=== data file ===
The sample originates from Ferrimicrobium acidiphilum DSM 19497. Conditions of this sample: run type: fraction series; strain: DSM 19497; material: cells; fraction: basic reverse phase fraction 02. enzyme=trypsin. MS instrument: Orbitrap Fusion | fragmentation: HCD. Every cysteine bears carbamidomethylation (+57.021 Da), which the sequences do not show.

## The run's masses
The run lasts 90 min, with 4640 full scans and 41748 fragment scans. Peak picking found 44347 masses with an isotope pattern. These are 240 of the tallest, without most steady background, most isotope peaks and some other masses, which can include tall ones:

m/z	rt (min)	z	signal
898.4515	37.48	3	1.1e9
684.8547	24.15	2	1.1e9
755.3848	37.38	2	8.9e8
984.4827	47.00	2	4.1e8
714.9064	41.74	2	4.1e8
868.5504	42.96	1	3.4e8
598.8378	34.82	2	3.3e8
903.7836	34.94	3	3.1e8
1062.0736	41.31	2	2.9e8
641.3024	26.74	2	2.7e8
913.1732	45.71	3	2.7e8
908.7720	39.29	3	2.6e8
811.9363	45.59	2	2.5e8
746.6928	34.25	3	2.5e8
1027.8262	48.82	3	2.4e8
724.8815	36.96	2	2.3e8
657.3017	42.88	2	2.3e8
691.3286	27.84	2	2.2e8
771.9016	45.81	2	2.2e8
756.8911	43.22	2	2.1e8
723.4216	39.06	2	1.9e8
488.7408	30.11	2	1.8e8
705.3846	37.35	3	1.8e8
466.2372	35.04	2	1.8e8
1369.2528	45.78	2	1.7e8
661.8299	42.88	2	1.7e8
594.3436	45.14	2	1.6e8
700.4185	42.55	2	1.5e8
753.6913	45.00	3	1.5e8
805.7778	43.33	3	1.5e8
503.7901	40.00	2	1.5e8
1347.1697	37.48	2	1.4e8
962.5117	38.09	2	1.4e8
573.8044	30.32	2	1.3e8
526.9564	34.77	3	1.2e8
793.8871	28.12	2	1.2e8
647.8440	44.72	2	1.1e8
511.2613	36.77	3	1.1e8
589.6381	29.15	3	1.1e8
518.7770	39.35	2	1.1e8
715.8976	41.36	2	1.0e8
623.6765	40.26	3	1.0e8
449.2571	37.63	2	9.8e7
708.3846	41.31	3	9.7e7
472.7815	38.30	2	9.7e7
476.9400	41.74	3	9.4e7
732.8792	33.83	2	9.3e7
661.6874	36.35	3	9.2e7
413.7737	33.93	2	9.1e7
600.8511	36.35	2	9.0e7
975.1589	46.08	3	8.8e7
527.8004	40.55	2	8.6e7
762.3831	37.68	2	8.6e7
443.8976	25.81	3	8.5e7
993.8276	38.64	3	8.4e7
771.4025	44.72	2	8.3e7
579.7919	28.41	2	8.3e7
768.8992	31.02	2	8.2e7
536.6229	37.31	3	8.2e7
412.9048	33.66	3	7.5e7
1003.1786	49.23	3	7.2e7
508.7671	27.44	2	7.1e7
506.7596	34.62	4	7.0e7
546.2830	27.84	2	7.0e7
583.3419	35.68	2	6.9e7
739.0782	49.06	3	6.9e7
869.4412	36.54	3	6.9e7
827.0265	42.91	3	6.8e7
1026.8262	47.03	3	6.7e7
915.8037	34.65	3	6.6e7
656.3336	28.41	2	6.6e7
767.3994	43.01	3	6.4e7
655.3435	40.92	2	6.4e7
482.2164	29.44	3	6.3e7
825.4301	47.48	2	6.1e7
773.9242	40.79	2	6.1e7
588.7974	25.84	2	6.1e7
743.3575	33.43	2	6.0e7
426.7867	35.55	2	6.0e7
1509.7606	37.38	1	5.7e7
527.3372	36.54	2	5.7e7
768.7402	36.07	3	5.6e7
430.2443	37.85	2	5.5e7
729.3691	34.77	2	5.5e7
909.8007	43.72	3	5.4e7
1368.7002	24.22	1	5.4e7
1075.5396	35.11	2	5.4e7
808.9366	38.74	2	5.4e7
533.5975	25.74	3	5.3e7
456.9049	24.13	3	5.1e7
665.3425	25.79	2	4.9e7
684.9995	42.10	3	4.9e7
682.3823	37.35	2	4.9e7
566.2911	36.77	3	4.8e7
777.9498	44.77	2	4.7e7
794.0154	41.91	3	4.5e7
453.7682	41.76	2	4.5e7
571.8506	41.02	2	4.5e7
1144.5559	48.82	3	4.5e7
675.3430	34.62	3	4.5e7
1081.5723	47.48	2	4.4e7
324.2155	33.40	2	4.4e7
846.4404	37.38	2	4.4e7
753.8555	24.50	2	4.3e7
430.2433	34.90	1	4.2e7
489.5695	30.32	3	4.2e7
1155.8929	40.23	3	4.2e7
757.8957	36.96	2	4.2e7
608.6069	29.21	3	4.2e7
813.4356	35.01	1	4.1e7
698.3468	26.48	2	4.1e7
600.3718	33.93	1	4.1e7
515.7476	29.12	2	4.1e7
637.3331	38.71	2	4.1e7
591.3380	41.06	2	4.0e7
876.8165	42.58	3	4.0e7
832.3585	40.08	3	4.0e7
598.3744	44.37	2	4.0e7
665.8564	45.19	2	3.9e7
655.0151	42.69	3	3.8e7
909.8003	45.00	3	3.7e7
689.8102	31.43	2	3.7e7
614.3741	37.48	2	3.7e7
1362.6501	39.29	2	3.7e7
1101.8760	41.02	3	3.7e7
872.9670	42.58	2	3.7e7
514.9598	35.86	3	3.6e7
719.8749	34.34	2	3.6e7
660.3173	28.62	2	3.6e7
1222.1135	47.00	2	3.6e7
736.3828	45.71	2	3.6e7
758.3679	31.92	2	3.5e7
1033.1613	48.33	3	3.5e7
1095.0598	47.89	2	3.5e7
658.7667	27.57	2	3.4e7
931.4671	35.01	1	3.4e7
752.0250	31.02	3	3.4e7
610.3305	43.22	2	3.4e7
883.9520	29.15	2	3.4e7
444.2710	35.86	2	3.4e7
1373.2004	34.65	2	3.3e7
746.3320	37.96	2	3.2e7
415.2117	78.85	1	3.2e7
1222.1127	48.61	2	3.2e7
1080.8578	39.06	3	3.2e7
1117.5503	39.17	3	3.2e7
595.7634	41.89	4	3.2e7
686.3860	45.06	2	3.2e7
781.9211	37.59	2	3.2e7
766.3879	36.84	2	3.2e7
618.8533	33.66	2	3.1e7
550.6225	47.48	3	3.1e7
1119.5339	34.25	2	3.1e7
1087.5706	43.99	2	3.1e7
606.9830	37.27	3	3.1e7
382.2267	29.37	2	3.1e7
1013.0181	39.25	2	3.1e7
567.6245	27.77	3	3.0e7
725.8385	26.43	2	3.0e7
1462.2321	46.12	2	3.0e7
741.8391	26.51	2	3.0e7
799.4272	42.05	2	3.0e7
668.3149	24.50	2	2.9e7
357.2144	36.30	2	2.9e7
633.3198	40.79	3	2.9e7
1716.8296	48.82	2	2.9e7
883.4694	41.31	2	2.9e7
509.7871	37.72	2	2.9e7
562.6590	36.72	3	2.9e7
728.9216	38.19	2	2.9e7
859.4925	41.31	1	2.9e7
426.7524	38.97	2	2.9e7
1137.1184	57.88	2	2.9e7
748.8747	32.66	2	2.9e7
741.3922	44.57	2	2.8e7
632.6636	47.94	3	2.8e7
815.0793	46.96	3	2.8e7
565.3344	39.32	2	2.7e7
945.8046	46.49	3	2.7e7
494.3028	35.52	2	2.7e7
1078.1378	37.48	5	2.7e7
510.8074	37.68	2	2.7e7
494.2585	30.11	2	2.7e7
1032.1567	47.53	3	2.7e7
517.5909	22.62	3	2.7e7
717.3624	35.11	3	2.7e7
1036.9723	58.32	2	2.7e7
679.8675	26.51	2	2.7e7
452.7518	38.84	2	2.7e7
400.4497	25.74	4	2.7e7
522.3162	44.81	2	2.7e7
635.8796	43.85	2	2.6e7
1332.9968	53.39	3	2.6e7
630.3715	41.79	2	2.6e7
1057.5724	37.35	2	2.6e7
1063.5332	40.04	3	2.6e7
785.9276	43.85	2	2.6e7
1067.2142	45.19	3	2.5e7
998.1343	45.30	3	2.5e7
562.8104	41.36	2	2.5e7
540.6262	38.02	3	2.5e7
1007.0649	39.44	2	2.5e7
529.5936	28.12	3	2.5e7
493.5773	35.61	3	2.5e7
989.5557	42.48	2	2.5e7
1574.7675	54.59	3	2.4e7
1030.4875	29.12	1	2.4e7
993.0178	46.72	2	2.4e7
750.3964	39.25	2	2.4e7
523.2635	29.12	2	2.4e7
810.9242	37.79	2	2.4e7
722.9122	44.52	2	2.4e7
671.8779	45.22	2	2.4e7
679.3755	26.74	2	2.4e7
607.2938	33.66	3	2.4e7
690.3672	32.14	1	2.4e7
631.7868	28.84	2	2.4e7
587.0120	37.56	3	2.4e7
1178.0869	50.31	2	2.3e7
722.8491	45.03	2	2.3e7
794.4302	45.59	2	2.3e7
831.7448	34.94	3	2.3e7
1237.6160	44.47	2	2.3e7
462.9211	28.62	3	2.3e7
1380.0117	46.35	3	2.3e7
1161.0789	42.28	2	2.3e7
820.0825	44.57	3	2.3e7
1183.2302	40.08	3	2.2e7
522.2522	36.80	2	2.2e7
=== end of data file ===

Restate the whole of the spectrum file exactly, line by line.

The sample originates from Ferrimicrobium acidiphilum DSM 19497. Conditions of this sample: run type: fraction series; strain: DSM 19497; material: cells; fraction: basic reverse phase fraction 02. enzyme=trypsin. MS instrument: Orbitrap Fusion | fragmentation: HCD. Every cysteine bears carbamidomethylation (+57.021 Da), which the sequences do not show.

## The run's masses
The run lasts 90 min, with 4640 full scans and 41748 fragment scans. Peak picking found 44347 masses with an isotope pattern. These are 240 of the tallest, without most steady background, most isotope peaks and some other masses, which can include tall ones:

m/z	rt (min)	z	signal
898.4515	37.48	3	1.1e9
684.8547	24.15	2	1.1e9
755.3848	37.38	2	8.9e8
984.4827	47.00	2	4.1e8
714.9064	41.74	2	4.1e8
868.5504	42.96	1	3.4e8
598.8378	34.82	2	3.3e8
903.7836	34.94	3	3.1e8
1062.0736	41.31	2	2.9e8
641.3024	26.74	2	2.7e8
913.1732	45.71	3	2.7e8
908.7720	39.29	3	2.6e8
811.9363	45.59	2	2.5e8
746.6928	34.25	3	2.5e8
1027.8262	48.82	3	2.4e8
724.8815	36.96	2	2.3e8
657.3017	42.88	2	2.3e8
691.3286	27.84	2	2.2e8
771.9016	45.81	2	2.2e8
756.8911	43.22	2	2.1e8
723.4216	39.06	2	1.9e8
488.7408	30.11	2	1.8e8
705.3846	37.35	3	1.8e8
466.2372	35.04	2	1.8e8
1369.2528	45.78	2	1.7e8
661.8299	42.88	2	1.7e8
594.3436	45.14	2	1.6e8
700.4185	42.55	2	1.5e8
753.6913	45.00	3	1.5e8
805.7778	43.33	3	1.5e8
503.7901	40.00	2	1.5e8
1347.1697	37.48	2	1.4e8
962.5117	38.09	2	1.4e8
573.8044	30.32	2	1.3e8
526.9564	34.77	3	1.2e8
793.8871	28.12	2	1.2e8
647.8440	44.72	2	1.1e8
511.2613	36.77	3	1.1e8
589.6381	29.15	3	1.1e8
518.7770	39.35	2	1.1e8
715.8976	41.36	2	1.0e8
623.6765	40.26	3	1.0e8
449.2571	37.63	2	9.8e7
708.3846	41.31	3	9.7e7
472.7815	38.30	2	9.7e7
476.9400	41.74	3	9.4e7
732.8792	33.83	2	9.3e7
661.6874	36.35	3	9.2e7
413.7737	33.93	2	9.1e7
600.8511	36.35	2	9.0e7
975.1589	46.08	3	8.8e7
527.8004	40.55	2	8.6e7
762.3831	37.68	2	8.6e7
443.8976	25.81	3	8.5e7
993.8276	38.64	3	8.4e7
771.4025	44.72	2	8.3e7
579.7919	28.41	2	8.3e7
768.8992	31.02	2	8.2e7
536.6229	37.31	3	8.2e7
412.9048	33.66	3	7.5e7
1003.1786	49.23	3	7.2e7
508.7671	27.44	2	7.1e7
506.7596	34.62	4	7.0e7
546.2830	27.84	2	7.0e7
583.3419	35.68	2	6.9e7
739.0782	49.06	3	6.9e7
869.4412	36.54	3	6.9e7
827.0265	42.91	3	6.8e7
1026.8262	47.03	3	6.7e7
915.8037	34.65	3	6.6e7
656.3336	28.41	2	6.6e7
767.3994	43.01	3	6.4e7
655.3435	40.92	2	6.4e7
482.2164	29.44	3	6.3e7
825.4301	47.48	2	6.1e7
773.9242	40.79	2	6.1e7
588.7974	25.84	2	6.1e7
743.3575	33.43	2	6.0e7
426.7867	35.55	2	6.0e7
1509.7606	37.38	1	5.7e7
527.3372	36.54	2	5.7e7
768.7402	36.07	3	5.6e7
430.2443	37.85	2	5.5e7
729.3691	34.77	2	5.5e7
909.8007	43.72	3	5.4e7
1368.7002	24.22	1	5.4e7
1075.5396	35.11	2	5.4e7
808.9366	38.74	2	5.4e7
533.5975	25.74	3	5.3e7
456.9049	24.13	3	5.1e7
665.3425	25.79	2	4.9e7
684.9995	42.10	3	4.9e7
682.3823	37.35	2	4.9e7
566.2911	36.77	3	4.8e7
777.9498	44.77	2	4.7e7
794.0154	41.91	3	4.5e7
453.7682	41.76	2	4.5e7
571.8506	41.02	2	4.5e7
1144.5559	48.82	3	4.5e7
675.3430	34.62	3	4.5e7
1081.5723	47.48	2	4.4e7
324.2155	33.40	2	4.4e7
846.4404	37.38	2	4.4e7
753.8555	24.50	2	4.3e7
430.2433	34.90	1	4.2e7
489.5695	30.32	3	4.2e7
1155.8929	40.23	3	4.2e7
757.8957	36.96	2	4.2e7
608.6069	29.21	3	4.2e7
813.4356	35.01	1	4.1e7
698.3468	26.48	2	4.1e7
600.3718	33.93	1	4.1e7
515.7476	29.12	2	4.1e7
637.3331	38.71	2	4.1e7
591.3380	41.06	2	4.0e7
876.8165	42.58	3	4.0e7
832.3585	40.08	3	4.0e7
598.3744	44.37	2	4.0e7
665.8564	45.19	2	3.9e7
655.0151	42.69	3	3.8e7
909.8003	45.00	3	3.7e7
689.8102	31.43	2	3.7e7
614.3741	37.48	2	3.7e7
1362.6501	39.29	2	3.7e7
1101.8760	41.02	3	3.7e7
872.9670	42.58	2	3.7e7
514.9598	35.86	3	3.6e7
719.8749	34.34	2	3.6e7
660.3173	28.62	2	3.6e7
1222.1135	47.00	2	3.6e7
736.3828	45.71	2	3.6e7
758.3679	31.92	2	3.5e7
1033.1613	48.33	3	3.5e7
1095.0598	47.89	2	3.5e7
658.7667	27.57	2	3.4e7
931.4671	35.01	1	3.4e7
752.0250	31.02	3	3.4e7
610.3305	43.22	2	3.4e7
883.9520	29.15	2	3.4e7
444.2710	35.86	2	3.4e7
1373.2004	34.65	2	3.3e7
746.3320	37.96	2	3.2e7
415.2117	78.85	1	3.2e7
1222.1127	48.61	2	3.2e7
1080.8578	39.06	3	3.2e7
1117.5503	39.17	3	3.2e7
595.7634	41.89	4	3.2e7
686.3860	45.06	2	3.2e7
781.9211	37.59	2	3.2e7
766.3879	36.84	2	3.2e7
618.8533	33.66	2	3.1e7
550.6225	47.48	3	3.1e7
1119.5339	34.25	2	3.1e7
1087.5706	43.99	2	3.1e7
606.9830	37.27	3	3.1e7
382.2267	29.37	2	3.1e7
1013.0181	39.25	2	3.1e7
567.6245	27.77	3	3.0e7
725.8385	26.43	2	3.0e7
1462.2321	46.12	2	3.0e7
741.8391	26.51	2	3.0e7
799.4272	42.05	2	3.0e7
668.3149	24.50	2	2.9e7
357.2144	36.30	2	2.9e7
633.3198	40.79	3	2.9e7
1716.8296	48.82	2	2.9e7
883.4694	41.31	2	2.9e7
509.7871	37.72	2	2.9e7
562.6590	36.72	3	2.9e7
728.9216	38.19	2	2.9e7
859.4925	41.31	1	2.9e7
426.7524	38.97	2	2.9e7
1137.1184	57.88	2	2.9e7
748.8747	32.66	2	2.9e7
741.3922	44.57	2	2.8e7
632.6636	47.94	3	2.8e7
815.0793	46.96	3	2.8e7
565.3344	39.32	2	2.7e7
945.8046	46.49	3	2.7e7
494.3028	35.52	2	2.7e7
1078.1378	37.48	5	2.7e7
510.8074	37.68	2	2.7e7
494.2585	30.11	2	2.7e7
1032.1567	47.53	3	2.7e7
517.5909	22.62	3	2.7e7
717.3624	35.11	3	2.7e7
1036.9723	58.32	2	2.7e7
679.8675	26.51	2	2.7e7
452.7518	38.84	2	2.7e7
400.4497	25.74	4	2.7e7
522.3162	44.81	2	2.7e7
635.8796	43.85	2	2.6e7
1332.9968	53.39	3	2.6e7
630.3715	41.79	2	2.6e7
1057.5724	37.35	2	2.6e7
1063.5332	40.04	3	2.6e7
785.9276	43.85	2	2.6e7
1067.2142	45.19	3	2.5e7
998.1343	45.30	3	2.5e7
562.8104	41.36	2	2.5e7
540.6262	38.02	3	2.5e7
1007.0649	39.44	2	2.5e7
529.5936	28.12	3	2.5e7
493.5773	35.61	3	2.5e7
989.5557	42.48	2	2.5e7
1574.7675	54.59	3	2.4e7
1030.4875	29.12	1	2.4e7
993.0178	46.72	2	2.4e7
750.3964	39.25	2	2.4e7
523.2635	29.12	2	2.4e7
810.9242	37.79	2	2.4e7
722.9122	44.52	2	2.4e7
671.8779	45.22	2	2.4e7
679.3755	26.74	2	2.4e7
607.2938	33.66	3	2.4e7
690.3672	32.14	1	2.4e7
631.7868	28.84	2	2.4e7
587.0120	37.56	3	2.4e7
1178.0869	50.31	2	2.3e7
722.8491	45.03	2	2.3e7
794.4302	45.59	2	2.3e7
831.7448	34.94	3	2.3e7
1237.6160	44.47	2	2.3e7
462.9211	28.62	3	2.3e7
1380.0117	46.35	3	2.3e7
1161.0789	42.28	2	2.3e7
820.0825	44.57	3	2.3e7
1183.2302	40.08	3	2.2e7
522.2522	36.80	2	2.2e7